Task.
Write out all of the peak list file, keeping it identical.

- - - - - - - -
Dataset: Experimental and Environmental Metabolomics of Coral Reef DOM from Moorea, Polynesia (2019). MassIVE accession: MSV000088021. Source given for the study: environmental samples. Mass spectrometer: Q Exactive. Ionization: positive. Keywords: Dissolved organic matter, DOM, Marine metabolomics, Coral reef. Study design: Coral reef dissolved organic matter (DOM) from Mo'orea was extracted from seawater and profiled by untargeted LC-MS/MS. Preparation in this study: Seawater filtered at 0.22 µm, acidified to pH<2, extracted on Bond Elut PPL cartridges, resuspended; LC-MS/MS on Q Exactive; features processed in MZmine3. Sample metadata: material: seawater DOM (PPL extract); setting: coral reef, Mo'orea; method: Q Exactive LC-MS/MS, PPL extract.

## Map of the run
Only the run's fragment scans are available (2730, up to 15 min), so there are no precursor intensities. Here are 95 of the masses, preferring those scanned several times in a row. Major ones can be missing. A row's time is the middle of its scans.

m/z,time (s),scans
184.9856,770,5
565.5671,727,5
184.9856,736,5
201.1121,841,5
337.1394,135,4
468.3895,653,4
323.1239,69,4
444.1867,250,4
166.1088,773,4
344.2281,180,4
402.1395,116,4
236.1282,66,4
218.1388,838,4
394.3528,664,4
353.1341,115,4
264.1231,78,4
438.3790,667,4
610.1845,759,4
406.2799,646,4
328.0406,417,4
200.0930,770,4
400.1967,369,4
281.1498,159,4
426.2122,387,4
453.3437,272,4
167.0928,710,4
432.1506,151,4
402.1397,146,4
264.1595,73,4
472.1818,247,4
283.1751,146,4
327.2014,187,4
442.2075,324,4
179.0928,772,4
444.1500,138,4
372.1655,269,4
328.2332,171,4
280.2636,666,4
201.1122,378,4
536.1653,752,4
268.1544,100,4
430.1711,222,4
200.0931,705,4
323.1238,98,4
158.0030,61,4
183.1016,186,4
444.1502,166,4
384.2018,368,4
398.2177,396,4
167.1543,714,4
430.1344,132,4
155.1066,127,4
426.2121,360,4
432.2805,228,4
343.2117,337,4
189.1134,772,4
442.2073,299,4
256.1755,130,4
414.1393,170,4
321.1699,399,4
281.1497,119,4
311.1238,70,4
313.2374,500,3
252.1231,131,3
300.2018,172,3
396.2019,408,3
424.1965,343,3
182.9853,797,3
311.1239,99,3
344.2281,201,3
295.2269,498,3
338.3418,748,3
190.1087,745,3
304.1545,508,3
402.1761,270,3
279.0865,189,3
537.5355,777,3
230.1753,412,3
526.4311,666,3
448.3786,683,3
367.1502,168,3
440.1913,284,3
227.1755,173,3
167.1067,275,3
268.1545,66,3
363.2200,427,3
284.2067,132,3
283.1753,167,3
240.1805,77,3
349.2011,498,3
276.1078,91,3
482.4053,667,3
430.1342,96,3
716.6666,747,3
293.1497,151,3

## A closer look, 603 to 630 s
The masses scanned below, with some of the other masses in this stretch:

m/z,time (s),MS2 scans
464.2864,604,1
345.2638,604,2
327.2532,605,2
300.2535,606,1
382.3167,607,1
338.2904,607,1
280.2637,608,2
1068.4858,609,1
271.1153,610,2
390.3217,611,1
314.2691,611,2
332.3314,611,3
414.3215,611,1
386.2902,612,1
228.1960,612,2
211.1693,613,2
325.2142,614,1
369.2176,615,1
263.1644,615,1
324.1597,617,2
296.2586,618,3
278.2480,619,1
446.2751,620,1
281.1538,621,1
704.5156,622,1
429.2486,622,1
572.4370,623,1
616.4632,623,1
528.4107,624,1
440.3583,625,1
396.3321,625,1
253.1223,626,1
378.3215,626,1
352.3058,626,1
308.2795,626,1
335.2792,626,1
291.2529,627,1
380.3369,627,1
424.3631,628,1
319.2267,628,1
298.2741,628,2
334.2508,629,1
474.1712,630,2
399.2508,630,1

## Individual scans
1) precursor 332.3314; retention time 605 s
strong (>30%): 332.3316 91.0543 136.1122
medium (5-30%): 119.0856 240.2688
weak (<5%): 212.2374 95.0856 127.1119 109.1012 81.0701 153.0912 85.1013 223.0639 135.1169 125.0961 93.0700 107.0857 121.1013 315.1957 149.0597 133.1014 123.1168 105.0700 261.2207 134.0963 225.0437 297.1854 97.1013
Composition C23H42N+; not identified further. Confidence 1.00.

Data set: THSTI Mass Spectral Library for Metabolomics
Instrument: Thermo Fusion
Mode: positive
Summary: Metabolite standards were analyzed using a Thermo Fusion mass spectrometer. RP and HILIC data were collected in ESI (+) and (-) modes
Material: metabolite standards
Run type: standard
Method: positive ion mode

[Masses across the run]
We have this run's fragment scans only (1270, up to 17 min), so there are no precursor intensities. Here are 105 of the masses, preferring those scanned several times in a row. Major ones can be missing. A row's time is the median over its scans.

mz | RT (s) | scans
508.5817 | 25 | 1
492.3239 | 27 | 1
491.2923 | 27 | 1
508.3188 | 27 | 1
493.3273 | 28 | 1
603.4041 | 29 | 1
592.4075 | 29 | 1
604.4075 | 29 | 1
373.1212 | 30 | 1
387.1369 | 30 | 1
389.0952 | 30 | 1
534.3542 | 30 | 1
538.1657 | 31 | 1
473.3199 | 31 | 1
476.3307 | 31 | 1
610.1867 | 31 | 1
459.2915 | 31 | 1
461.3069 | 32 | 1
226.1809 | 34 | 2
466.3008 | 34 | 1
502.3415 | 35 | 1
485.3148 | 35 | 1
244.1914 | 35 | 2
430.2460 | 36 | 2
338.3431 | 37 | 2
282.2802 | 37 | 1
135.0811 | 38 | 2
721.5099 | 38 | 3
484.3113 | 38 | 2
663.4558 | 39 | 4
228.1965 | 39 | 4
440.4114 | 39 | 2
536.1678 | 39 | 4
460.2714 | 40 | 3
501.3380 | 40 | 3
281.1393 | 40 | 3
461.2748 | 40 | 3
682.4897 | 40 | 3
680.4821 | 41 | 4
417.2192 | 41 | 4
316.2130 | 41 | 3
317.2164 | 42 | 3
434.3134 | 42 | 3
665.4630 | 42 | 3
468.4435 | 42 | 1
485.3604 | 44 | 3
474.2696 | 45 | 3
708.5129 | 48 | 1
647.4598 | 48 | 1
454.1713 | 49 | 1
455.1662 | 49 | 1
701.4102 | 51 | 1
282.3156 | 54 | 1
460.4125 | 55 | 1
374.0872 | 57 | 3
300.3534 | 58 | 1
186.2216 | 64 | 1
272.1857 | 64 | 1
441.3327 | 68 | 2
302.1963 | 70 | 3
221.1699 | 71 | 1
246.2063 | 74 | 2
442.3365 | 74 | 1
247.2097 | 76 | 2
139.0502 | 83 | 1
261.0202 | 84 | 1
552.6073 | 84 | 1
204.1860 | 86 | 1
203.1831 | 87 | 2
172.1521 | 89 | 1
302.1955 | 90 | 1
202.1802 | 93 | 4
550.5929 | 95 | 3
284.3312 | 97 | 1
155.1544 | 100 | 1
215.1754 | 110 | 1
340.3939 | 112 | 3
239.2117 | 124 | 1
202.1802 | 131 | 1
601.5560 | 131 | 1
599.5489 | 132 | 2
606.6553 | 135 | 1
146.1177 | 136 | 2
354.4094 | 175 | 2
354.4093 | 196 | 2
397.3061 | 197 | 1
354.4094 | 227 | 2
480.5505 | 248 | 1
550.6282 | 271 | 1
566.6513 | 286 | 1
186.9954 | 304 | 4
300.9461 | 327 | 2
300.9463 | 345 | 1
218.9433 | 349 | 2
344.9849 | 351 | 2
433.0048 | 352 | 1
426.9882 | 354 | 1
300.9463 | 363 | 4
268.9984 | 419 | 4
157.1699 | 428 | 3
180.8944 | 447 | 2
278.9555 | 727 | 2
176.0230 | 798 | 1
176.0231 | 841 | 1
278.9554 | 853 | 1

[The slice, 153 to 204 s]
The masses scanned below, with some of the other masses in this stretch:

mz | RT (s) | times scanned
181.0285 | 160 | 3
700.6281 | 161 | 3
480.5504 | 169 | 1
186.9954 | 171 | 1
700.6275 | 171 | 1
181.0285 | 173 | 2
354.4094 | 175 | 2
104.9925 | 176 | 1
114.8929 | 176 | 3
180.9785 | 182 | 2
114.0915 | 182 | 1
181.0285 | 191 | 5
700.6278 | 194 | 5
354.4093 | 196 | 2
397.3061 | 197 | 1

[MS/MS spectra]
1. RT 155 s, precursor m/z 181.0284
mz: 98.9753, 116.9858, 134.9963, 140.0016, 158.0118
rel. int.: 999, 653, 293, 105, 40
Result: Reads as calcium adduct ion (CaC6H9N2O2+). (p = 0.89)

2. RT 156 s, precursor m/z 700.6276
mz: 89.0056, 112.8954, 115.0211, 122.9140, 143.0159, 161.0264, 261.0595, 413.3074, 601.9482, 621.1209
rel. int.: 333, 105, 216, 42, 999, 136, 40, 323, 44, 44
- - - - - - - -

Dataset: Experimental and Environmental Metabolomics of Coral Reef DOM from Moorea, Polynesia (2019). MassIVE accession: MSV000088021. Source given for the study: environmental samples. Mass spectrometer: Q Exactive. Ionization: positive. Keywords: Dissolved organic matter, DOM, Marine metabolomics, Coral reef. Study design: Coral reef dissolved organic matter (DOM) from Mo'orea was extracted from seawater and profiled by untargeted LC-MS/MS. Preparation in this study: Seawater filtered at 0.22 µm, acidified to pH<2, extracted on Bond Elut PPL cartridges, resuspended; LC-MS/MS on Q Exactive; features processed in MZmine3. Sample metadata: material: seawater DOM (PPL extract); setting: coral reef, Mo'orea; method: Q Exactive LC-MS/MS, PPL extract.

## Map of the run
Only the run's fragment scans are available (2730, up to 15 min), so there are no precursor intensities. Here are 95 of the masses, preferring those scanned several times in a row. Major ones can be missing. A row's time is the middle of its scans.

m/z,time (s),scans
184.9856,770,5
565.5671,727,5
184.9856,736,5
201.1121,841,5
337.1394,135,4
468.3895,653,4
323.1239,69,4
444.1867,250,4
166.1088,773,4
344.2281,180,4
402.1395,116,4
236.1282,66,4
218.1388,838,4
394.3528,664,4
353.1341,115,4
264.1231,78,4
438.3790,667,4
610.1845,759,4
406.2799,646,4
328.0406,417,4
200.0930,770,4
400.1967,369,4
281.1498,159,4
426.2122,387,4
453.3437,272,4
167.0928,710,4
432.1506,151,4
402.1397,146,4
264.1595,73,4
472.1818,247,4
283.1751,146,4
327.2014,187,4
442.2075,324,4
179.0928,772,4
444.1500,138,4
372.1655,269,4
328.2332,171,4
280.2636,666,4
201.1122,378,4
536.1653,752,4
268.1544,100,4
430.1711,222,4
200.0931,705,4
323.1238,98,4
158.0030,61,4
183.1016,186,4
444.1502,166,4
384.2018,368,4
398.2177,396,4
167.1543,714,4
430.1344,132,4
155.1066,127,4
426.2121,360,4
432.2805,228,4
343.2117,337,4
189.1134,772,4
442.2073,299,4
256.1755,130,4
414.1393,170,4
321.1699,399,4
281.1497,119,4
311.1238,70,4
313.2374,500,3
252.1231,131,3
300.2018,172,3
396.2019,408,3
424.1965,343,3
182.9853,797,3
311.1239,99,3
344.2281,201,3
295.2269,498,3
338.3418,748,3
190.1087,745,3
304.1545,508,3
402.1761,270,3
279.0865,189,3
537.5355,777,3
230.1753,412,3
526.4311,666,3
448.3786,683,3
367.1502,168,3
440.1913,284,3
227.1755,173,3
167.1067,275,3
268.1545,66,3
363.2200,427,3
284.2067,132,3
283.1753,167,3
240.1805,77,3
349.2011,498,3
276.1078,91,3
482.4053,667,3
430.1342,96,3
716.6666,747,3
293.1497,151,3

## A closer look, 603 to 630 s
The masses scanned below, with some of the other masses in this stretch:

m/z,time (s),MS2 scans
464.2864,604,1
345.2638,604,2
327.2532,605,2
300.2535,606,1
382.3167,607,1
338.2904,607,1
280.2637,608,2
1068.4858,609,1
271.1153,610,2
390.3217,611,1
314.2691,611,2
332.3314,611,3
414.3215,611,1
386.2902,612,1
228.1960,612,2
211.1693,613,2
325.2142,614,1
369.2176,615,1
263.1644,615,1
324.1597,617,2
296.2586,618,3
278.2480,619,1
446.2751,620,1
281.1538,621,1
704.5156,622,1
429.2486,622,1
572.4370,623,1
616.4632,623,1
528.4107,624,1
440.3583,625,1
396.3321,625,1
253.1223,626,1
378.3215,626,1
352.3058,626,1
308.2795,626,1
335.2792,626,1
291.2529,627,1
380.3369,627,1
424.3631,628,1
319.2267,628,1
298.2741,628,2
334.2508,629,1
474.1712,630,2
399.2508,630,1

## Individual scans
1) precursor 332.3314; retention time 605 s
strong (>30%): 332.3316 91.0543 136.1122
medium (5-30%): 119.0856 240.2688
weak (<5%): 212.2374 95.0856 127.1119 109.1012 81.0701 153.0912 85.1013 223.0639 135.1169 125.0961 93.0700 107.0857 121.1013 315.1957 149.0597 133.1014 123.1168 105.0700 261.2207 134.0963 225.0437 297.1854 97.1013
Composition C23H42N+; not identified further. Confidence 1.00.

Data set: THSTI Mass Spectral Library for Metabolomics
Instrument: Thermo Fusion
Mode: positive
Summary: Metabolite standards were analyzed using a Thermo Fusion mass spectrometer. RP and HILIC data were collected in ESI (+) and (-) modes
Material: metabolite standards
Run type: standard
Method: positive ion mode

[Masses across the run]
We have this run's fragment scans only (1270, up to 17 min), so there are no precursor intensities. Here are 105 of the masses, preferring those scanned several times in a row. Major ones can be missing. A row's time is the median over its scans.

mz | RT (s) | scans
508.5817 | 25 | 1
492.3239 | 27 | 1
491.2923 | 27 | 1
508.3188 | 27 | 1
493.3273 | 28 | 1
603.4041 | 29 | 1
592.4075 | 29 | 1
604.4075 | 29 | 1
373.1212 | 30 | 1
387.1369 | 30 | 1
389.0952 | 30 | 1
534.3542 | 30 | 1
538.1657 | 31 | 1
473.3199 | 31 | 1
476.3307 | 31 | 1
610.1867 | 31 | 1
459.2915 | 31 | 1
461.3069 | 32 | 1
226.1809 | 34 | 2
466.3008 | 34 | 1
502.3415 | 35 | 1
485.3148 | 35 | 1
244.1914 | 35 | 2
430.2460 | 36 | 2
338.3431 | 37 | 2
282.2802 | 37 | 1
135.0811 | 38 | 2
721.5099 | 38 | 3
484.3113 | 38 | 2
663.4558 | 39 | 4
228.1965 | 39 | 4
440.4114 | 39 | 2
536.1678 | 39 | 4
460.2714 | 40 | 3
501.3380 | 40 | 3
281.1393 | 40 | 3
461.2748 | 40 | 3
682.4897 | 40 | 3
680.4821 | 41 | 4
417.2192 | 41 | 4
316.2130 | 41 | 3
317.2164 | 42 | 3
434.3134 | 42 | 3
665.4630 | 42 | 3
468.4435 | 42 | 1
485.3604 | 44 | 3
474.2696 | 45 | 3
708.5129 | 48 | 1
647.4598 | 48 | 1
454.1713 | 49 | 1
455.1662 | 49 | 1
701.4102 | 51 | 1
282.3156 | 54 | 1
460.4125 | 55 | 1
374.0872 | 57 | 3
300.3534 | 58 | 1
186.2216 | 64 | 1
272.1857 | 64 | 1
441.3327 | 68 | 2
302.1963 | 70 | 3
221.1699 | 71 | 1
246.2063 | 74 | 2
442.3365 | 74 | 1
247.2097 | 76 | 2
139.0502 | 83 | 1
261.0202 | 84 | 1
552.6073 | 84 | 1
204.1860 | 86 | 1
203.1831 | 87 | 2
172.1521 | 89 | 1
302.1955 | 90 | 1
202.1802 | 93 | 4
550.5929 | 95 | 3
284.3312 | 97 | 1
155.1544 | 100 | 1
215.1754 | 110 | 1
340.3939 | 112 | 3
239.2117 | 124 | 1
202.1802 | 131 | 1
601.5560 | 131 | 1
599.5489 | 132 | 2
606.6553 | 135 | 1
146.1177 | 136 | 2
354.4094 | 175 | 2
354.4093 | 196 | 2
397.3061 | 197 | 1
354.4094 | 227 | 2
480.5505 | 248 | 1
550.6282 | 271 | 1
566.6513 | 286 | 1
186.9954 | 304 | 4
300.9461 | 327 | 2
300.9463 | 345 | 1
218.9433 | 349 | 2
344.9849 | 351 | 2
433.0048 | 352 | 1
426.9882 | 354 | 1
300.9463 | 363 | 4
268.9984 | 419 | 4
157.1699 | 428 | 3
180.8944 | 447 | 2
278.9555 | 727 | 2
176.0230 | 798 | 1
176.0231 | 841 | 1
278.9554 | 853 | 1

[The slice, 153 to 204 s]
The masses scanned below, with some of the other masses in this stretch:

mz | RT (s) | times scanned
181.0285 | 160 | 3
700.6281 | 161 | 3
480.5504 | 169 | 1
186.9954 | 171 | 1
700.6275 | 171 | 1
181.0285 | 173 | 2
354.4094 | 175 | 2
104.9925 | 176 | 1
114.8929 | 176 | 3
180.9785 | 182 | 2
114.0915 | 182 | 1
181.0285 | 191 | 5
700.6278 | 194 | 5
354.4093 | 196 | 2
397.3061 | 197 | 1

[MS/MS spectra]
1. RT 155 s, precursor m/z 181.0284
mz: 98.9753, 116.9858, 134.9963, 140.0016, 158.0118
rel. int.: 999, 653, 293, 105, 40
Result: Reads as calcium adduct ion (CaC6H9N2O2+). (p = 0.89)

2. RT 156 s, precursor m/z 700.6276
mz: 89.0056, 112.8954, 115.0211, 122.9140, 143.0159, 161.0264, 261.0595, 413.3074, 601.9482, 621.1209
rel. int.: 333, 105, 216, 42, 999, 136, 40, 323, 44, 44